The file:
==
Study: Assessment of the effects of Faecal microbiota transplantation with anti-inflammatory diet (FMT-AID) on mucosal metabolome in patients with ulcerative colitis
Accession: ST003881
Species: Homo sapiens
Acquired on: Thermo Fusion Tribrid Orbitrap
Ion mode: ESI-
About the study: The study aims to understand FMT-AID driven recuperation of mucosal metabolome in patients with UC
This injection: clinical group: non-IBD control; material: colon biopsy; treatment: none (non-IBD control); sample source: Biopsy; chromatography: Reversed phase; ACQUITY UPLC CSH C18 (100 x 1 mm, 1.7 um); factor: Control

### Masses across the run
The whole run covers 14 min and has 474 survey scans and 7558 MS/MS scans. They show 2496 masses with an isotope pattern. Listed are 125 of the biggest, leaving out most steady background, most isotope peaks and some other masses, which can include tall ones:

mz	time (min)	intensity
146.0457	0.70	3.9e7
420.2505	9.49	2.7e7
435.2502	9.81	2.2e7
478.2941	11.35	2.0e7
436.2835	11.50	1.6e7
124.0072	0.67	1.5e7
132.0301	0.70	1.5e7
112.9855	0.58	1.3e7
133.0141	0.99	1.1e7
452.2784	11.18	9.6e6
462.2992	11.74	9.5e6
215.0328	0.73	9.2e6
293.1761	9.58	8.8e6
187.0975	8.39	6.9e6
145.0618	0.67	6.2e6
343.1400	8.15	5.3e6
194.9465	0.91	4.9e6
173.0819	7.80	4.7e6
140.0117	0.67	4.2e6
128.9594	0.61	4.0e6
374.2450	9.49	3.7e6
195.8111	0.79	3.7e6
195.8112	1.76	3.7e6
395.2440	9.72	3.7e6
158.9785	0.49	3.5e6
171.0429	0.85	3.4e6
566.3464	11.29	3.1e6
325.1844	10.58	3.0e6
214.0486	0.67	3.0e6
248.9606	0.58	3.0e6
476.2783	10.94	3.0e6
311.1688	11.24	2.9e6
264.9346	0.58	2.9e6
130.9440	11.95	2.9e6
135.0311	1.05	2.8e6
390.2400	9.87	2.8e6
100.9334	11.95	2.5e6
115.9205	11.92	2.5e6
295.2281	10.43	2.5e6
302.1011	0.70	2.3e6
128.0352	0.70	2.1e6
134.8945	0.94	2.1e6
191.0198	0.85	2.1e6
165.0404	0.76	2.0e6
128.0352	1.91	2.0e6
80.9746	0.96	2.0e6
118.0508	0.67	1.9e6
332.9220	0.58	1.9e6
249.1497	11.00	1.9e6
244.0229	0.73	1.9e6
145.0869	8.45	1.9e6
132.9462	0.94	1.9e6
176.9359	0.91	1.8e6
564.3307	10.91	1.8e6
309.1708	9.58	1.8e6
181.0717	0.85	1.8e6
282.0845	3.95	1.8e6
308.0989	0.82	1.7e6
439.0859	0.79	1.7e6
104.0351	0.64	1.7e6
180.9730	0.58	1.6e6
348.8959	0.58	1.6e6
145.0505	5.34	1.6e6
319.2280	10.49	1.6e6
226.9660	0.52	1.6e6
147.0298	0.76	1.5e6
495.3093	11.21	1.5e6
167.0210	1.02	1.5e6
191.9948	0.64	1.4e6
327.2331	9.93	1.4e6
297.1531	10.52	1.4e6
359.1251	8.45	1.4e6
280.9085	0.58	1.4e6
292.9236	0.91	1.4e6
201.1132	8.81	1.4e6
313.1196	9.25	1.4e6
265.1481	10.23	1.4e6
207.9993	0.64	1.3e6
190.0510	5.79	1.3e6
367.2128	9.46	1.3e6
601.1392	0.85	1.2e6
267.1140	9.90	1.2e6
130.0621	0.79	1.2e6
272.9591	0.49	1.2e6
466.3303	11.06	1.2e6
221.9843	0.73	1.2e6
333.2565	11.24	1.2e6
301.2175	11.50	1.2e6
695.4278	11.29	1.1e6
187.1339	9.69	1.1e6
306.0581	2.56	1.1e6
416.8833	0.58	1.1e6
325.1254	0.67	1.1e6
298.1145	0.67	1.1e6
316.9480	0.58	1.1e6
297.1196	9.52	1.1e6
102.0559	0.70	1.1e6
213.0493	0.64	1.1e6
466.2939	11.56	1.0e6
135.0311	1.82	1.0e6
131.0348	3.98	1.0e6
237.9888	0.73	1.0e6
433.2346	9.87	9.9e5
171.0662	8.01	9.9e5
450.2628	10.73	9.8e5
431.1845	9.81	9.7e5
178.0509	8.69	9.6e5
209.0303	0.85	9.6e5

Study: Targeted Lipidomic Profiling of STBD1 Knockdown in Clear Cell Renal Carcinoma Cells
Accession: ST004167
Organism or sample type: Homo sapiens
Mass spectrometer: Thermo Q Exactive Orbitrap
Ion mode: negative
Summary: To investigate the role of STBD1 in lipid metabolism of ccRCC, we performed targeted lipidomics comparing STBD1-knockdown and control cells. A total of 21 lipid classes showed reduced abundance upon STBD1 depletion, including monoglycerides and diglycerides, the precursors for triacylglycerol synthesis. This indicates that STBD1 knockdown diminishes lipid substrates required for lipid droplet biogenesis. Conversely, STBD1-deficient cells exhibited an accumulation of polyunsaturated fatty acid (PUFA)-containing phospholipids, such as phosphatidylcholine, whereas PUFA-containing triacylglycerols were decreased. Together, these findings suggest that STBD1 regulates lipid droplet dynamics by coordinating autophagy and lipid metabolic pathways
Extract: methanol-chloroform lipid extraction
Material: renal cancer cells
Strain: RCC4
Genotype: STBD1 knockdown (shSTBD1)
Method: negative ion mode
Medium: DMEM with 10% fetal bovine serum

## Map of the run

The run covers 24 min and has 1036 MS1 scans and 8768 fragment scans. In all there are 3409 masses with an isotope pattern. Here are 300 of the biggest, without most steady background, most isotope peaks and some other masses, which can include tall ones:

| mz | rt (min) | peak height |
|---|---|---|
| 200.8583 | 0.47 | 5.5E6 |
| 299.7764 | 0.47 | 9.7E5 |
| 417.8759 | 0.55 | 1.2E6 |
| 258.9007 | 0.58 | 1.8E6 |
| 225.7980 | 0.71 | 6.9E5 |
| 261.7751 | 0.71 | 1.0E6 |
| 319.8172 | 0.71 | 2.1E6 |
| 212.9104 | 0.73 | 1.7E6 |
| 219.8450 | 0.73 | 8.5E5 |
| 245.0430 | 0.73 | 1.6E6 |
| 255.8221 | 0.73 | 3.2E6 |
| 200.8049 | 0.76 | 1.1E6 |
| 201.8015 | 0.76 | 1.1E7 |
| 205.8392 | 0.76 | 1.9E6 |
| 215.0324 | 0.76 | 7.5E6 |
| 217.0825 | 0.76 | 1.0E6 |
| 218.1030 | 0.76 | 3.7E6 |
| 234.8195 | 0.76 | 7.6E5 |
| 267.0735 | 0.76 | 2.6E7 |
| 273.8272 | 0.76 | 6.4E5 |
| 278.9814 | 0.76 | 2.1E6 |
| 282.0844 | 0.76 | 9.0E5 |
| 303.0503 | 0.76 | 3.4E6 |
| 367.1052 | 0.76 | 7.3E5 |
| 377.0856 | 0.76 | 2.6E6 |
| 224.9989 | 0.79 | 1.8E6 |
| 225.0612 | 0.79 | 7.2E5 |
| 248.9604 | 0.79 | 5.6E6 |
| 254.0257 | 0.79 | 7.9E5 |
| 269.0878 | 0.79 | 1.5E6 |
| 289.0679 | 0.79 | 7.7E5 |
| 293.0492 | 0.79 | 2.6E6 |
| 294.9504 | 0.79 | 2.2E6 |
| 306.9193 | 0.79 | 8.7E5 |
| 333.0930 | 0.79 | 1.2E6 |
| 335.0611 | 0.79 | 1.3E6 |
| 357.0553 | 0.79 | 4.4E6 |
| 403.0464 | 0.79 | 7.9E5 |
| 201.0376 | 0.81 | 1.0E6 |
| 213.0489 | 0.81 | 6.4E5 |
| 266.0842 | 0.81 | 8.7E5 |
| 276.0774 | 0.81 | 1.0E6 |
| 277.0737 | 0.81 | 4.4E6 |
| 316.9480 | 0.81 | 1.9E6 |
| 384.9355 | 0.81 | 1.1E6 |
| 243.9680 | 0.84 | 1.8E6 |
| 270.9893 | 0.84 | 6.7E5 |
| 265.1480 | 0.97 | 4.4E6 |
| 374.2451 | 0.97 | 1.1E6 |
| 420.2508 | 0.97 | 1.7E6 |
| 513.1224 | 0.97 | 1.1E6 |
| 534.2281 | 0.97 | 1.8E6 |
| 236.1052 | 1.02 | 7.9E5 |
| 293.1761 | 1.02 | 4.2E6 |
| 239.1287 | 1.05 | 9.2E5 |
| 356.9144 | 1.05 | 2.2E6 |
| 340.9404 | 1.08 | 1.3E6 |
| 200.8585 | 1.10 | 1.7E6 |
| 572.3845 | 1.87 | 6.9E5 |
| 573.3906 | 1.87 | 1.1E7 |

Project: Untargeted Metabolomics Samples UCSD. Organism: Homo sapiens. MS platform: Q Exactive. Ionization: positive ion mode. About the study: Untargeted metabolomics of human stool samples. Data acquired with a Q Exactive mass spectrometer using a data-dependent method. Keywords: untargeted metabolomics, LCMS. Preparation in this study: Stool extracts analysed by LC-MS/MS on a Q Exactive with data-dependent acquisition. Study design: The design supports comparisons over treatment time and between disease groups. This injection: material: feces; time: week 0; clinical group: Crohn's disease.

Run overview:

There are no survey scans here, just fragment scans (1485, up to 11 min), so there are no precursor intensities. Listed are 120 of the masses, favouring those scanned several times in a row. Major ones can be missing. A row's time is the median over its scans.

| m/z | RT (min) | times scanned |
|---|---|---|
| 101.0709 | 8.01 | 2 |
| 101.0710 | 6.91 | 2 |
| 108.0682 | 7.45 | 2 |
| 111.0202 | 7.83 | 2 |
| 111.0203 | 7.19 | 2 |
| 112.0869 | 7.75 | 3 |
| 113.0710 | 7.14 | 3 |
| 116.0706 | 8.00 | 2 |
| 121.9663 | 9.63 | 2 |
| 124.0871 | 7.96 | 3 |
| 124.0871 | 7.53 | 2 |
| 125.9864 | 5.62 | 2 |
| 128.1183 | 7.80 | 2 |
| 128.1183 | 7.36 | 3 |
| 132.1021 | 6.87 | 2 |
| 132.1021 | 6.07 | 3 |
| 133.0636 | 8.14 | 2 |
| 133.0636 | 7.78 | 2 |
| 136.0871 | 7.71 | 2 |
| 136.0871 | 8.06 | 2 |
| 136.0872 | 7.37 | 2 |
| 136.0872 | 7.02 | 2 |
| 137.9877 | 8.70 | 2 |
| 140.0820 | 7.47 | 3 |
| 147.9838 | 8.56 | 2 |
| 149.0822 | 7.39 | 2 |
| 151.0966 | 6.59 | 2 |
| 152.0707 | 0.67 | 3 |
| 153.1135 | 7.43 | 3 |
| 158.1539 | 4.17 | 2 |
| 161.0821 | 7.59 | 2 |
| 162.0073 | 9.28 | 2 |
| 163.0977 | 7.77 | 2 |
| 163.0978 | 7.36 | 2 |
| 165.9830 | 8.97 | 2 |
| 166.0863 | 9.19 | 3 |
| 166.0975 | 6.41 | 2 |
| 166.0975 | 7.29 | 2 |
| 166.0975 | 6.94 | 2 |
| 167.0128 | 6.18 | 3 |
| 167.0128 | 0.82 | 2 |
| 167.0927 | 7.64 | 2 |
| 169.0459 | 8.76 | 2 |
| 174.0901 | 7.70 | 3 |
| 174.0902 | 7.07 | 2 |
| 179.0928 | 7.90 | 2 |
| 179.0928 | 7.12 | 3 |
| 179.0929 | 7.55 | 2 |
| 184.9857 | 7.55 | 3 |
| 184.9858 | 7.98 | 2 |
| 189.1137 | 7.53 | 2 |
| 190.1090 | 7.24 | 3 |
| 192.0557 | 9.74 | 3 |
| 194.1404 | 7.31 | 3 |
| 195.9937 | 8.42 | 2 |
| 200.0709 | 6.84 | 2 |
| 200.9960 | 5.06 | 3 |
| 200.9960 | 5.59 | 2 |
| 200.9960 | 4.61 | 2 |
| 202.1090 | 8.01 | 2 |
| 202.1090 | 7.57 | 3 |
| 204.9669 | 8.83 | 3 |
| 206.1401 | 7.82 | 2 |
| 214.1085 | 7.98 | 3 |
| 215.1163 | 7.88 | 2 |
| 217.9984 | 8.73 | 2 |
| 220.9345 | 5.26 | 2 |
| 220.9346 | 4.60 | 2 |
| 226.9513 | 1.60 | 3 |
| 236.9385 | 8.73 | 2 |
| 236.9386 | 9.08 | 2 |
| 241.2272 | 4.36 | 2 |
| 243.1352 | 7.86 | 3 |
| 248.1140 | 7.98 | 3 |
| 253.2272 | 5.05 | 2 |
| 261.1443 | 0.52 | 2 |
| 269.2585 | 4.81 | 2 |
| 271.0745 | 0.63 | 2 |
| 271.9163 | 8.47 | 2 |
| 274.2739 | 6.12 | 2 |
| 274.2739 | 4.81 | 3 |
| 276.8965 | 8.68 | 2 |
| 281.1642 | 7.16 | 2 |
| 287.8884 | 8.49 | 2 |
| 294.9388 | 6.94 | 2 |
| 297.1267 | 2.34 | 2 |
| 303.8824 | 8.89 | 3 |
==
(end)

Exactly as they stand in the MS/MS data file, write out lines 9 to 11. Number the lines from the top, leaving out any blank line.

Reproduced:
The whole run covers 14 min and has 474 survey scans and 7558 MS/MS scans. They show 2496 masses with an isotope pattern. Listed are 125 of the biggest, leaving out most steady background, most isotope peaks and some other masses, which can include tall ones:

mz	time (min)	intensity
146.0457	0.70	3.9e7